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Orfeoby Richard Powers
Synopses & Reviews
The National Book Award-winning author of The Echo Maker delivers his most emotionally charged novel to date, inspired by the myth of Orpheus.
"If Powers were an American writer of the nineteenth century...he'd probably be the Herman Melville of Moby-Dick. His picture is that big," wrote Margaret Atwood (New York Review of Books). Indeed, since his debut in 1985 with Three Farmers on Their Way to a Dance, Richard Powers has been astonishing readers with novels that are sweeping in range, dazzling in technique, and rich in their explorations of music, art, literature, and technology.
In Orfeo, Powers tells the story of a man journeying into his past as he desperately flees the present. Composer Peter Els opens the door one evening to find the police on his doorstep. His home microbiology lab — the latest experiment in his lifelong attempt to find music in surprising patterns — has aroused the suspicions of Homeland Security. Panicked by the raid, Els turns fugitive. As an Internet-fueled hysteria erupts, Els — the "Bioterrorist Bach" — pays a final visit to the people he loves, those who shaped his musical journey. Through the help of his ex-wife, his daughter, and his longtime collaborator, Els hatches a plan to turn this disastrous collision with the security state into a work of art that will reawaken its audience to the sounds all around them. The result is a novel that soars in spirit and language by a writer who "may be America's most ambitious novelist" (Kevin Berger, San Francisco Chronicle).
"Powers's talent for translating avant-garde music into engrossing vignettes on the page is inexhaustible. Els's obsession with avant-garde, which isolates him from everyone he loves, becomes the very thing that aligns him with the reader." Publishers Weekly, Starred Review
"The earmarks of the renowned novelist's work are here... but rarely have his novels been so tightly focused and emotionally compelling." Kirkus, Starred Review
"Very well-written." Library Journal
"Powers deftly dramatizes the obsession that has defined Els's life: 'How did music trick the body into thinking it had a soul?'" The New Yorker
"Powers is prodigiously talented. Besides being fearfully erudite, he writes lyrical prose, has a seductive sense of wonder and is an acute observer of social life....Why did I pick it up eagerly each day and find myself moist-eyed when I came to its last pages? That, I think, has everything to do with Powers's skill at putting us into the mind of his protagonist." New York Times Book Review
"Powers proves, once again, that he's a master of the novel with Orfeo, an engrossing and expansive read that is just as much a profile of a creative, obsessive man as it is an escape narrative." Esquire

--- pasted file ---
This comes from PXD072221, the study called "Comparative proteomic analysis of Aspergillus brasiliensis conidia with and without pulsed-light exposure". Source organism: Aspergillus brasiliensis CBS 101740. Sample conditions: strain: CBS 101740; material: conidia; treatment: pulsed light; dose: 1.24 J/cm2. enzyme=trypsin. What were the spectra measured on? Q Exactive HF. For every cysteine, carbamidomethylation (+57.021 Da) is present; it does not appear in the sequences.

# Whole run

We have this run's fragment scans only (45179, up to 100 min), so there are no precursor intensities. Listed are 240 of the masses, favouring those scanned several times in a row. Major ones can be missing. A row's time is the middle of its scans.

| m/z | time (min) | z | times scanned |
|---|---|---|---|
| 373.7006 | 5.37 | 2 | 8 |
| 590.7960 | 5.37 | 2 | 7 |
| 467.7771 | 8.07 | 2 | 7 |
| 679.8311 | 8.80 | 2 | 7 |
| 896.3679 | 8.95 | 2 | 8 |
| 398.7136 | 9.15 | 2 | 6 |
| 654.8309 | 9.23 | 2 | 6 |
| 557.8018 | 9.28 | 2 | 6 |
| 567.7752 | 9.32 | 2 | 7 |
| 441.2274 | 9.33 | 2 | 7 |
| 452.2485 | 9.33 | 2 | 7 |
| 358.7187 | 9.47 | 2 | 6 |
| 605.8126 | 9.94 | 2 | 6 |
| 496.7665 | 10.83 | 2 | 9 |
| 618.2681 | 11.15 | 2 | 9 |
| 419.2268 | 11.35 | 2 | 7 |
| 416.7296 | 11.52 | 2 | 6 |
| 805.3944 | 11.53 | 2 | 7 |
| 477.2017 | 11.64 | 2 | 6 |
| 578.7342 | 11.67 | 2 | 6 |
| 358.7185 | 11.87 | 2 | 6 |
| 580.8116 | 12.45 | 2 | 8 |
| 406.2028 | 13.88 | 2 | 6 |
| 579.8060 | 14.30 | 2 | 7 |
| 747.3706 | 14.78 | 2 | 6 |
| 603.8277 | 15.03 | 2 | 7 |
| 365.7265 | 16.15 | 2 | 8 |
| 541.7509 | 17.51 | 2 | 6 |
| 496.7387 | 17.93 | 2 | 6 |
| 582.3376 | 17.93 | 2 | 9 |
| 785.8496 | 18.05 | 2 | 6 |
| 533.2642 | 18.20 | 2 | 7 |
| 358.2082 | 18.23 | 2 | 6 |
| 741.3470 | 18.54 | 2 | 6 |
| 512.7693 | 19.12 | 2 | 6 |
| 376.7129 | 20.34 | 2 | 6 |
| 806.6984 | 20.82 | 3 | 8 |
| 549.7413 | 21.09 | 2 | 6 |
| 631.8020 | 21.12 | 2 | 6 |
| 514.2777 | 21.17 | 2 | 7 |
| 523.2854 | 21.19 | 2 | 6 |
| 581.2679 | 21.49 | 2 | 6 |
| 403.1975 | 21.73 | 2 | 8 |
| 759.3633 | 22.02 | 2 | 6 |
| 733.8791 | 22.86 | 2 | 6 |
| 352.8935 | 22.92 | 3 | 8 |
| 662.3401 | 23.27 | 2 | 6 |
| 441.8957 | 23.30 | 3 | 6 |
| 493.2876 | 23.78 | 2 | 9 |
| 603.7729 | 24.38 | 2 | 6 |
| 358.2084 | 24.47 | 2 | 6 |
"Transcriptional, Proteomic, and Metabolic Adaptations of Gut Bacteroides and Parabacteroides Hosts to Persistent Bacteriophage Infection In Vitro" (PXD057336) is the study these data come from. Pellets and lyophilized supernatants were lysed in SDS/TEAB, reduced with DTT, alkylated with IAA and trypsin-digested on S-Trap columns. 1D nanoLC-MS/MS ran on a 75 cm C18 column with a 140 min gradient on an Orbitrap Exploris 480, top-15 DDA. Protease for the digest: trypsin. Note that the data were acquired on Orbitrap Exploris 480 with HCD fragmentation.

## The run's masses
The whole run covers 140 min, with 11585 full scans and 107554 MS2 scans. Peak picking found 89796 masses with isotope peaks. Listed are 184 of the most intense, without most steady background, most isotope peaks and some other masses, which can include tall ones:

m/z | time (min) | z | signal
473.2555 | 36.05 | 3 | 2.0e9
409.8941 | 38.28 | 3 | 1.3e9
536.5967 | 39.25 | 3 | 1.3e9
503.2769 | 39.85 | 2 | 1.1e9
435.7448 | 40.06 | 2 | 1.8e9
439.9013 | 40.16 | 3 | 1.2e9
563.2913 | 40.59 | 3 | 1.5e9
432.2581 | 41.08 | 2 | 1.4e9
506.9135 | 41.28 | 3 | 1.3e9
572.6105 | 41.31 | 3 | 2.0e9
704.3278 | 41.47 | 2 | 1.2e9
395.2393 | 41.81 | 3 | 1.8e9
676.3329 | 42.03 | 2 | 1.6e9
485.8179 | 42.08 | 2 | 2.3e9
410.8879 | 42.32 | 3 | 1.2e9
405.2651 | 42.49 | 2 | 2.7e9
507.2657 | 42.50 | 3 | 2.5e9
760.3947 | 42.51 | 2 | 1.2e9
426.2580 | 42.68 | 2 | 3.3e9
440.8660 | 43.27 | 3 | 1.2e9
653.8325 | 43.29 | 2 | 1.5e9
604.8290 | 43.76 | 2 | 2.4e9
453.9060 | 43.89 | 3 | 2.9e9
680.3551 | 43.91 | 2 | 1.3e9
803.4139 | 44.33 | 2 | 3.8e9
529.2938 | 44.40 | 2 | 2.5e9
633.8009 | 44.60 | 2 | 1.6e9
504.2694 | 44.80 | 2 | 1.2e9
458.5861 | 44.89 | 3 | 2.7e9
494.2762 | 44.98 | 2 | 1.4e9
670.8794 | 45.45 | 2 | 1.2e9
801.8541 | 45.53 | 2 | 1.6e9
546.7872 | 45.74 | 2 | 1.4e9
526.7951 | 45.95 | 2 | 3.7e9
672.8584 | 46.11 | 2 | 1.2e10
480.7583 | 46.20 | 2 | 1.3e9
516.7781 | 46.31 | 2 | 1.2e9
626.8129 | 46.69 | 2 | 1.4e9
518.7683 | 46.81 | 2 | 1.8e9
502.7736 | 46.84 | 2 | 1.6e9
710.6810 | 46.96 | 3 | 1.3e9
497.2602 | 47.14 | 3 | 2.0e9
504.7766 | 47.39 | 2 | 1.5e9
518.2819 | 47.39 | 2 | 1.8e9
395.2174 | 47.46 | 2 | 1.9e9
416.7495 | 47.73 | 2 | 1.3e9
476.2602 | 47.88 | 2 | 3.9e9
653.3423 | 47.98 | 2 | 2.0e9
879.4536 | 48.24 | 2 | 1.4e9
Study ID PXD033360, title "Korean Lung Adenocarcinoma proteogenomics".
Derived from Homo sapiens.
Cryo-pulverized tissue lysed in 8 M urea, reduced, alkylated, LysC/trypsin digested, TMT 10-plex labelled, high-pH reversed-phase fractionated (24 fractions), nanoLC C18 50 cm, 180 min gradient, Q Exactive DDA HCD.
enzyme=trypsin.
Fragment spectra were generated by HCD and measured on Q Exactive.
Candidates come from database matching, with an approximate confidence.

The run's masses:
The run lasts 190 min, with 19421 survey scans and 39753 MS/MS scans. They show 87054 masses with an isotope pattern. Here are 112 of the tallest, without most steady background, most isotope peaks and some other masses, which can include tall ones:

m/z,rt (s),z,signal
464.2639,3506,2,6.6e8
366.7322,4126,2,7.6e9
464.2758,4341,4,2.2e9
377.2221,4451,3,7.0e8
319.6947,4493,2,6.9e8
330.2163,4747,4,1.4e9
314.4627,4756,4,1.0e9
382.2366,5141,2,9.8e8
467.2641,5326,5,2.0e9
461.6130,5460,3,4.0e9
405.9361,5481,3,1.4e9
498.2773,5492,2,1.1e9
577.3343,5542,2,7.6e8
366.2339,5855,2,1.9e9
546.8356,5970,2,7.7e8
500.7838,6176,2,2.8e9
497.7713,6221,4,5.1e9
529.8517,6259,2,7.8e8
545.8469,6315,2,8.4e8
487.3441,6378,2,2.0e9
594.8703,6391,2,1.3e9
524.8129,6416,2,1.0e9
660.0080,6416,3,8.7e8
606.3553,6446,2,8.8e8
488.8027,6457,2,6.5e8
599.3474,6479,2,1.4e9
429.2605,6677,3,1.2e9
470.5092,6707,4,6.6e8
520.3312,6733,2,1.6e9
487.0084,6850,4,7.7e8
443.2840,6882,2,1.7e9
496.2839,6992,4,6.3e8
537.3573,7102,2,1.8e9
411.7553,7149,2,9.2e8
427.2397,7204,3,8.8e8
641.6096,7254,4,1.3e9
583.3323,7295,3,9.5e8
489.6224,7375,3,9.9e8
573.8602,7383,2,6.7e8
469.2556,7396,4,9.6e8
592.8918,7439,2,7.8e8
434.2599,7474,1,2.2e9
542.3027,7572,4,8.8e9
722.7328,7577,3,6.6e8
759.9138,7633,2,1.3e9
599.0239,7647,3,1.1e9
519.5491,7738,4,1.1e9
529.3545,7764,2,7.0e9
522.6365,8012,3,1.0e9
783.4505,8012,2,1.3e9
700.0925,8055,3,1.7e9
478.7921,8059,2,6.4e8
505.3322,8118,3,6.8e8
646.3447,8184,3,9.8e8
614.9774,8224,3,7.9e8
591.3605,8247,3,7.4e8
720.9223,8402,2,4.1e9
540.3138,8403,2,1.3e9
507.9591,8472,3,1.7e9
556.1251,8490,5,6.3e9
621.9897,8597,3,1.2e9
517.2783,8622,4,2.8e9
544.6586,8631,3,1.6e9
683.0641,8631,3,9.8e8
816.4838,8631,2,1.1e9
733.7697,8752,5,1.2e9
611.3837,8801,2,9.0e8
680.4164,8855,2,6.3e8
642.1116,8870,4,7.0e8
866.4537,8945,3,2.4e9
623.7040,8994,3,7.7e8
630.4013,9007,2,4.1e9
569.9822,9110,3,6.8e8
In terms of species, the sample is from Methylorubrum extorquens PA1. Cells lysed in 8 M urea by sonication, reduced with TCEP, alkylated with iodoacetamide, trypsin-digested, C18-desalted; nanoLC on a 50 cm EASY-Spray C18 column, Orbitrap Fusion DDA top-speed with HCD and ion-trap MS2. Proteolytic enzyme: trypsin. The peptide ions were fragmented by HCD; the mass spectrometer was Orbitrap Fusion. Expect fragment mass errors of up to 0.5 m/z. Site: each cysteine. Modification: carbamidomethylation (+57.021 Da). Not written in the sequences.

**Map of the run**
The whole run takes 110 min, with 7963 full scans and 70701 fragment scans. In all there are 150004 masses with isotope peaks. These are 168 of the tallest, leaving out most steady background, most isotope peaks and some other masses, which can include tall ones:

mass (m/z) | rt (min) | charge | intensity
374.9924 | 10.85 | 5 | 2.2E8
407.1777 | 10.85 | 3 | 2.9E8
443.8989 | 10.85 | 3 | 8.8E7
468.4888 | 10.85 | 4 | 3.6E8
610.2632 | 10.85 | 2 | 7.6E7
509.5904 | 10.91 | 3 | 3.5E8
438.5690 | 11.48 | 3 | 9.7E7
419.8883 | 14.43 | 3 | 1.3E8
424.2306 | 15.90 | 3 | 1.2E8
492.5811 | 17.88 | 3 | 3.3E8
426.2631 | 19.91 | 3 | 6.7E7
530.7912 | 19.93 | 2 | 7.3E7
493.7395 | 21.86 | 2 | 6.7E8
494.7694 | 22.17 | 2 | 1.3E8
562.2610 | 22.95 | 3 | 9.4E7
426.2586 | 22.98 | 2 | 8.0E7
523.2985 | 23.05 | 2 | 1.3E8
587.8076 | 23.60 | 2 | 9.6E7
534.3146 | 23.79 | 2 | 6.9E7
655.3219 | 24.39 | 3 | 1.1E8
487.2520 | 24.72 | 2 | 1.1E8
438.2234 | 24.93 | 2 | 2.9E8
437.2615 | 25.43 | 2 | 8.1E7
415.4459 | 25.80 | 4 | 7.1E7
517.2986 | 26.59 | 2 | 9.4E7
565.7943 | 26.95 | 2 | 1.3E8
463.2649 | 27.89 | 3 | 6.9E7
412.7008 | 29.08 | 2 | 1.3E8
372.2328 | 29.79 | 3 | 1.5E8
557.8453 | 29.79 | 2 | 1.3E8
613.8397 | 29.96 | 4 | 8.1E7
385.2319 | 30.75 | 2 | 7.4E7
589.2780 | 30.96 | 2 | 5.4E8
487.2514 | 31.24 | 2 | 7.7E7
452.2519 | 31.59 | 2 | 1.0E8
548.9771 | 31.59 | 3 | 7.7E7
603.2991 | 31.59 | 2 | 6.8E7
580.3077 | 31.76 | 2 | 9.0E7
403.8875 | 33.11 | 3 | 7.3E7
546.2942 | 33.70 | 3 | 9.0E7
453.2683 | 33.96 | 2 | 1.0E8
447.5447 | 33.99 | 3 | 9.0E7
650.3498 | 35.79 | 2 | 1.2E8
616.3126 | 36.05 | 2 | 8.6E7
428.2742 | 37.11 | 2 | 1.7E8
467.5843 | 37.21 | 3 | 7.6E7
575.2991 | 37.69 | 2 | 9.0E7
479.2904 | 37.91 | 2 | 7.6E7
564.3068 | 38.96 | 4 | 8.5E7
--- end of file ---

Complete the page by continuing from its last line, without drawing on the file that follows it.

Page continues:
"Orfeo is that rare novel truly deserving of the label 'lyrical'....Richard Powers offers a profound story whose delights are many and lasting." Minneapolis Star Tribune
"Orfeo reveals how a life, and the narrative of a life, accumulates, impossibly, infinitely, from every direction....In this retelling of the Orpheus myth Powers also manages enchantment." Slate
"Orfeo...establishes beyond any doubt that the novel is very much alive." Chicago Tribune
"Magnificent and moving." David Ulin, Los Angeles Times
"Extraordinary...his evocations of music, let alone lost love, simply soar off the page....Once again, Richard Powers proves himself to be one of our finest novelists." Newsday
"Since reviewing Richard Powers's second novel, Prisoner's Dilemma, in 1988, I've had to keep track of his age so that, when asked who to read, I can say, "Powers. He's the most important living American novelist under" whatever age he happens to be at the time. Now he's 56, and I believe only (in alphabetical order) DeLillo, Morrison, Pynchon, and Roth — all two decades older — stand above him. Of novelists in Powers's generation with whom he is often compared — Franzen, Vollmann, Wallace — none equals Powers's combination of consistent production, intellectual range, formal ingenuity, and emotional effect." Tom LeClair, Christian Science Monitor
"Biology and music, past and present, come together in a clever, explosive resolution." Boston Globe
"While it starts off with a thriller plotline — falsely accused bioterrorist on the run — Richard Powers's Orfeo constantly shifts gears." The Daily Beast
About the Author
Richard Powers is the author of eleven novels. He has been awarded a MacArthur Fellowship, the Lannan Literary Award, two Pushcart Prizes, and the National Book Award.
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